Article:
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Enemy Territory: Quake Wars

Massive hands-on with Splash Damage's awesome PC strategy-shooter

It's a predictable way to introduce the article, I know. We've mentioned it every time we've brushed up against Enemy Territory: Quake Wars - but Splash Damage's studios are in Bromley, Kent, a place that wouldn't be missed if it spontaneously sank into the ground tomorrow. It literally goes: kebab shop, corner shop, tanning salon, birthplace of one of the hottest-looking shooters of 2007, then a supermarket. In fact, so hidden is the office in which Splash Damage have been hammering away at their latest multiplayer masterpiece, that I couldn't find it.

Turns out it's tucked right behind the supermarket, meaning it's probably one of the most unassuming and uninspiring places I've ever been. That is, until I get inside and see that what they're working on is both inspiring and assuming. After introducing himself, co-founder and creative director Paul Wedgwood submits me to a brief tour of their modest and dimly lit office space. This includes a glass vault reminiscent of Magneto's prison in which to house their massive 'Megaserv' server - which not only hosts their frequent LAN games, but also renders the gigabyte-straddling Quake Wars look so detailed - and the delightful corridor of concept art, which displayed some rejected character ideas such as the mutilated female Strogg.

"Yeah, we didn't think that one was very appropriate," admits a passing coder, noticing my morbid interest. The short walk back to the meeting room then takes us past a cabinet displaying award after well-deserved award for Splash Damage's previous title, Wolfenstein: Enemy Territory. In all, it's really not a bad place to work.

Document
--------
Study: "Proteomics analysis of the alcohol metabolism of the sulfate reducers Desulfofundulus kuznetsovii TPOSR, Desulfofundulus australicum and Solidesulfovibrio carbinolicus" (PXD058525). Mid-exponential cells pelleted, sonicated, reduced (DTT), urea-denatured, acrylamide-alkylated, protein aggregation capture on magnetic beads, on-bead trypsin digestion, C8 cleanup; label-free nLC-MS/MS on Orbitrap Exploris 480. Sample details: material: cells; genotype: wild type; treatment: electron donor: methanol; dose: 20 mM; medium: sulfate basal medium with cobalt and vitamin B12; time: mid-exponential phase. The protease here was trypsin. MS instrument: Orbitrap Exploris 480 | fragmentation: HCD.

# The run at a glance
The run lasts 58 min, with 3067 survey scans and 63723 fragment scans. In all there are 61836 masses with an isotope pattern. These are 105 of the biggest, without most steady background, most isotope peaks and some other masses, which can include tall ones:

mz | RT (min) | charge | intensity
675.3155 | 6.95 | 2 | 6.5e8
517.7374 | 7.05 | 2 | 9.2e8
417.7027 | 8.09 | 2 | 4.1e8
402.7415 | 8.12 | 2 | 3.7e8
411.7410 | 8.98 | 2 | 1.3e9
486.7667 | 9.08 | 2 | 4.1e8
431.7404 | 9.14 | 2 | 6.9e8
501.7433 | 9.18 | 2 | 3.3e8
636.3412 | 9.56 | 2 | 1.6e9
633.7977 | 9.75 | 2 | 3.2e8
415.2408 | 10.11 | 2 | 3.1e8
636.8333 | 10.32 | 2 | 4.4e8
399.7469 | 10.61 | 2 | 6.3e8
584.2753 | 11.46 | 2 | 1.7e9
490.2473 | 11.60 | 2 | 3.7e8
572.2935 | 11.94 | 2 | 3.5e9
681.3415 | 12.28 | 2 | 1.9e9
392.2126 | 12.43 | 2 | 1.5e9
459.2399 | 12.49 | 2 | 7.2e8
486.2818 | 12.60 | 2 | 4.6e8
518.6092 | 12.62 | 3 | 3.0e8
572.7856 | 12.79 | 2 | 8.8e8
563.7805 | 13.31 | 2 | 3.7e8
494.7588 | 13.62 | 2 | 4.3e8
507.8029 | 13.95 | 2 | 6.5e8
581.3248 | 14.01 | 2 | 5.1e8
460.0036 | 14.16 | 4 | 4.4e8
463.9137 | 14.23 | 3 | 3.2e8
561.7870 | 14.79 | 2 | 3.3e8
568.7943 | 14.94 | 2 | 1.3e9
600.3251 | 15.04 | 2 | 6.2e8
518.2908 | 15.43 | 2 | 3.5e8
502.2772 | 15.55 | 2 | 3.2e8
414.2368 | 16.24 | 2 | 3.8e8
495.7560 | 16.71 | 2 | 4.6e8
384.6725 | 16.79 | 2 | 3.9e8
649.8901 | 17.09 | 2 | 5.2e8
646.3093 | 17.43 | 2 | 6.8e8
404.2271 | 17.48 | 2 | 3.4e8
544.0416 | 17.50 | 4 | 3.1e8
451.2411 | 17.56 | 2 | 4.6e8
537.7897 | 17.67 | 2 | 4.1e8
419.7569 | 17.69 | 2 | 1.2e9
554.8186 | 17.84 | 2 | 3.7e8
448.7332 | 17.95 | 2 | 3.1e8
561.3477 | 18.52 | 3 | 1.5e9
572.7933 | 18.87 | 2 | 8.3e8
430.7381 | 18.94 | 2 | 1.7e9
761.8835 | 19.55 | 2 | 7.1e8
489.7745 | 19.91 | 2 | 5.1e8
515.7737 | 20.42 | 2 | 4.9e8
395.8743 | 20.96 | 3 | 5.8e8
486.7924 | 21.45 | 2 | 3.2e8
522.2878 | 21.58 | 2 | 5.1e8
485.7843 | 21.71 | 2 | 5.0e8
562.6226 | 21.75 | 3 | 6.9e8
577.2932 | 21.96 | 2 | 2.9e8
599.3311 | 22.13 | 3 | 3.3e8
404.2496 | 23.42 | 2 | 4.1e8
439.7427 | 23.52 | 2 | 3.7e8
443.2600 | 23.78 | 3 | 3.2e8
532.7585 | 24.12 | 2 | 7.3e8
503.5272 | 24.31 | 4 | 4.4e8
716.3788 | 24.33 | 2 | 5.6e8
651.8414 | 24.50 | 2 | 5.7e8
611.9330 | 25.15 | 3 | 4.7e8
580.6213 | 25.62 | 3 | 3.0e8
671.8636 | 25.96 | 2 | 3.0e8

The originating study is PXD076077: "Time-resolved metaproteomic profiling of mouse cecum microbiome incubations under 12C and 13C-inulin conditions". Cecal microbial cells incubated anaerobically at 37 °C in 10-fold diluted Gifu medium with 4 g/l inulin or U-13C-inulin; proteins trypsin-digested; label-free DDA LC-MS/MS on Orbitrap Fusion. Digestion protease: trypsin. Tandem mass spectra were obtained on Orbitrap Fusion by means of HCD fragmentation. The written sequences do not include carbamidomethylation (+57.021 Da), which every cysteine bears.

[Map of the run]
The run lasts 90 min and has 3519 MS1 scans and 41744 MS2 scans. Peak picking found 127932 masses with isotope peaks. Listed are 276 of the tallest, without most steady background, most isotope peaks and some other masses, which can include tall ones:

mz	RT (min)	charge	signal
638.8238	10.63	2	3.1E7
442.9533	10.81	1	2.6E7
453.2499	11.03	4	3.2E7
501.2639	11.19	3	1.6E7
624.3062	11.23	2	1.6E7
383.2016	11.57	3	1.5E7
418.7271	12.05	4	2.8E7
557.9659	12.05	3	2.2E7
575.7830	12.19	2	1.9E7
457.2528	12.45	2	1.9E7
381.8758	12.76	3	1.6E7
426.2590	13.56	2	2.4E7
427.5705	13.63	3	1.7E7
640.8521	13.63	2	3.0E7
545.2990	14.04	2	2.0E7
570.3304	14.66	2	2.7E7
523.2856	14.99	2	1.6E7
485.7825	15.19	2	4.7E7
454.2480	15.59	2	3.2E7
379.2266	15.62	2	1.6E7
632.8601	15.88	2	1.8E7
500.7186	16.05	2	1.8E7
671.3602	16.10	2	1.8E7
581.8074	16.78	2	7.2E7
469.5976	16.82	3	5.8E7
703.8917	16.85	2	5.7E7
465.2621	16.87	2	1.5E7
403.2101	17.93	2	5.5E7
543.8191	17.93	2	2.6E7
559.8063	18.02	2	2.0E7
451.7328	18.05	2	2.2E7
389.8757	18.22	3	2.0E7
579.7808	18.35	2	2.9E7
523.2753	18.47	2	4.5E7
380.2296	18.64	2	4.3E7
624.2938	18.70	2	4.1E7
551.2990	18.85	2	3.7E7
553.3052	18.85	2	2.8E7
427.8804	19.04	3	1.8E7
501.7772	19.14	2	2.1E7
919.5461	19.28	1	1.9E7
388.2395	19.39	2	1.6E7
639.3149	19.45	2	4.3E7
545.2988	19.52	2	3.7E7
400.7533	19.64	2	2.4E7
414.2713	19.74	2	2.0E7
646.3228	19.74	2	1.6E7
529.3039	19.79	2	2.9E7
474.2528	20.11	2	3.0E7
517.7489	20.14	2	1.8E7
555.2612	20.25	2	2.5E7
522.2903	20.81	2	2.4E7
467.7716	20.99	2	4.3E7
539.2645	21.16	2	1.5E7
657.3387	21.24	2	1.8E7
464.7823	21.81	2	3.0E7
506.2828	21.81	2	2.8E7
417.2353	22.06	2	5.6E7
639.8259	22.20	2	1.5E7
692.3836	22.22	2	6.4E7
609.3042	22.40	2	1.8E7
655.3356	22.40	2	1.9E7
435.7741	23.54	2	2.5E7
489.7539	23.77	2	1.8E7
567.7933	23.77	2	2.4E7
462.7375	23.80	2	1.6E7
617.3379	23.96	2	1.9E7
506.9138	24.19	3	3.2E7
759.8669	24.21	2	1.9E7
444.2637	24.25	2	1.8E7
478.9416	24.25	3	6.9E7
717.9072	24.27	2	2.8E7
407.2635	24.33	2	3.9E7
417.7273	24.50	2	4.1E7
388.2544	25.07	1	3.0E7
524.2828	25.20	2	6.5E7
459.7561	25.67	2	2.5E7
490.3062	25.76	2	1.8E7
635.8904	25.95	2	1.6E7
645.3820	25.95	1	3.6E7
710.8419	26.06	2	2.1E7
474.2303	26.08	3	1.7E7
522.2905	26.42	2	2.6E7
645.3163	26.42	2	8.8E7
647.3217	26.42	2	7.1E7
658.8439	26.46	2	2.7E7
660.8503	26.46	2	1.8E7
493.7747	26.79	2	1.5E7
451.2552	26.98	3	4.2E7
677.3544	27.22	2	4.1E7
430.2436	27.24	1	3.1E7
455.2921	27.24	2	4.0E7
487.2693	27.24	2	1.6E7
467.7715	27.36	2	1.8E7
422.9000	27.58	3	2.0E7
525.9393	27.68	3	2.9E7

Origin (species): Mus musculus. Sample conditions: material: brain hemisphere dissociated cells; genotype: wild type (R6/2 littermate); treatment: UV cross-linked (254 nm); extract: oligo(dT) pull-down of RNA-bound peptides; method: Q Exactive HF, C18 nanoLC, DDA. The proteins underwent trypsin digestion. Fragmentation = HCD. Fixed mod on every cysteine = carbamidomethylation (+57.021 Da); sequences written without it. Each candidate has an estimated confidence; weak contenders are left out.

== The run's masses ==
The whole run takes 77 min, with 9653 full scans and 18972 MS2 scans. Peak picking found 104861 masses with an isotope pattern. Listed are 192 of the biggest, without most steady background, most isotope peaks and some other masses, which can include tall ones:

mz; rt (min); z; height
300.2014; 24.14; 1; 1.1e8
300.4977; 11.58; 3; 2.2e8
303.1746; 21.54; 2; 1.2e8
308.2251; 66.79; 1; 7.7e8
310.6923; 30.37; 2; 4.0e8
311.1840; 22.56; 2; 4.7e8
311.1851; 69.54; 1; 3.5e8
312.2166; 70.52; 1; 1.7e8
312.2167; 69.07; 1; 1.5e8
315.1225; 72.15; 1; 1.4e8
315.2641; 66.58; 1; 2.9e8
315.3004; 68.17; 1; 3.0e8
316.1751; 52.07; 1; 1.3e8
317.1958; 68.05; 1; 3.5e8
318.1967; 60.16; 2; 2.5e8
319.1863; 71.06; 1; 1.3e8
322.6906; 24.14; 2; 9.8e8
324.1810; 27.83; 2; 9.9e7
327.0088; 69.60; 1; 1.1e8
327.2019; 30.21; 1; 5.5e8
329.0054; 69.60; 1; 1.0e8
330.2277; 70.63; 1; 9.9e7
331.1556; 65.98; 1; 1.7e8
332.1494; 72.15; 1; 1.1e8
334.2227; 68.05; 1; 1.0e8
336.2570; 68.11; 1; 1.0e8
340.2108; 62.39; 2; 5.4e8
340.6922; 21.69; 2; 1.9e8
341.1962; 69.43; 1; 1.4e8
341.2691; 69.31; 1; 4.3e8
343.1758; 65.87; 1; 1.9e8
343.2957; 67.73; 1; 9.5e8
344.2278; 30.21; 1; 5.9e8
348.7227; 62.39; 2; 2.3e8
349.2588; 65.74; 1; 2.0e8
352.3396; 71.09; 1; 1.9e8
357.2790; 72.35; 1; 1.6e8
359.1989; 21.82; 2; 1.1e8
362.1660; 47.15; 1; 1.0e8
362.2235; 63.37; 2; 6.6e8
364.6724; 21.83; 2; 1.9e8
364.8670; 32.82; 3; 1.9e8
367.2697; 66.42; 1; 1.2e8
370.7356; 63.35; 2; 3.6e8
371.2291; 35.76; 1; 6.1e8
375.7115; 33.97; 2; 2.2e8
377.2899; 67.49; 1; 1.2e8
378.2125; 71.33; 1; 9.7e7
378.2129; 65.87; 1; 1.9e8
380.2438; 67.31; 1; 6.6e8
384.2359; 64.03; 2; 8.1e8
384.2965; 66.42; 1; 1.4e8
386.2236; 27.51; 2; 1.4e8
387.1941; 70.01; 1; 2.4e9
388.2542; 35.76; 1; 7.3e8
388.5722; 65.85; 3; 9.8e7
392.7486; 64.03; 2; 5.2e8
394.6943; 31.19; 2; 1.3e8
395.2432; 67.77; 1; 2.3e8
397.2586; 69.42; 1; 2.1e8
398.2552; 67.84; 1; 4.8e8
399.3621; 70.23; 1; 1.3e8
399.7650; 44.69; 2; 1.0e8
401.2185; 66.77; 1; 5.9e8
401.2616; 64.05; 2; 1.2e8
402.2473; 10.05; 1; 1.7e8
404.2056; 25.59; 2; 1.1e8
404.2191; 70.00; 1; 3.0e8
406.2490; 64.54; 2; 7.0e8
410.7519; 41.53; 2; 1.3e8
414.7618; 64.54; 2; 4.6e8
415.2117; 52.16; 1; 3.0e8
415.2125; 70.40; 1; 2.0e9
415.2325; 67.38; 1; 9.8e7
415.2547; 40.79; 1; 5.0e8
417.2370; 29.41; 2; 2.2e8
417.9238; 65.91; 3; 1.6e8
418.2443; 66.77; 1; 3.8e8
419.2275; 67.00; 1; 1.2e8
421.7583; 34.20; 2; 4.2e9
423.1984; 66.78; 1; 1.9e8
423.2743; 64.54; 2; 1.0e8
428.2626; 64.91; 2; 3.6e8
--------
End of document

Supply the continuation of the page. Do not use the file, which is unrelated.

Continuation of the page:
Having sat me in front of a projector screen, Wedgwood wastes no time in getting to the interesting stuff. He tells me how the visuals have improved since their astounding E3 movie, before taking the easier route of loading up the Valley map and letting me see for myself. He really isn't lying, and while the difference might not be monumental, it's certainly noticeable.

The terrain texture is far more defined, right out to the horizon. The mega-texture ensures there are no repeating tiles either - compare that to a game like Oblivion, in which detail only exists up to a certain point before turning into a distant blurry green texture. The game's maps, in terms of size, are roughly on par with Battlefield's, but in terms of scale and design, Quake Wars contains the most elaborately constructed maps of any online shooter.

Thanks to the mega-texture technology, fogging is only ever used aesthetically too - and it all runs on a machine that can run Quake 4. This is a major technical achievement for PC gaming, and as if it needs stating, one that obliterates any notions I had of the Doom engine being a useless, clunky shadow simulator.

"With each of the maps in Enemy Territory: Quake Wars," Wedgwood explains, "we retell one of the battles which were a turning point in the run-up to the retaliation against Stroggos in Quake II. For example, in Quake II we know that Earth was able to retaliate against Stroggos using slipgates, so one of our maps features the GDF discovering slipgate technology. Quake Wars is a brand new id Software game, it's a pure multiplayer online combat game."

Splash Damage have worked closely with id to ensure proper homage is paid
to the classic FPS franchise, shown by the presence of a clock on the meeting room wall set to Central Standard Time (aka Texas o'clock), should anybody ever need to make a long-distance phone-call to Mr Carmack.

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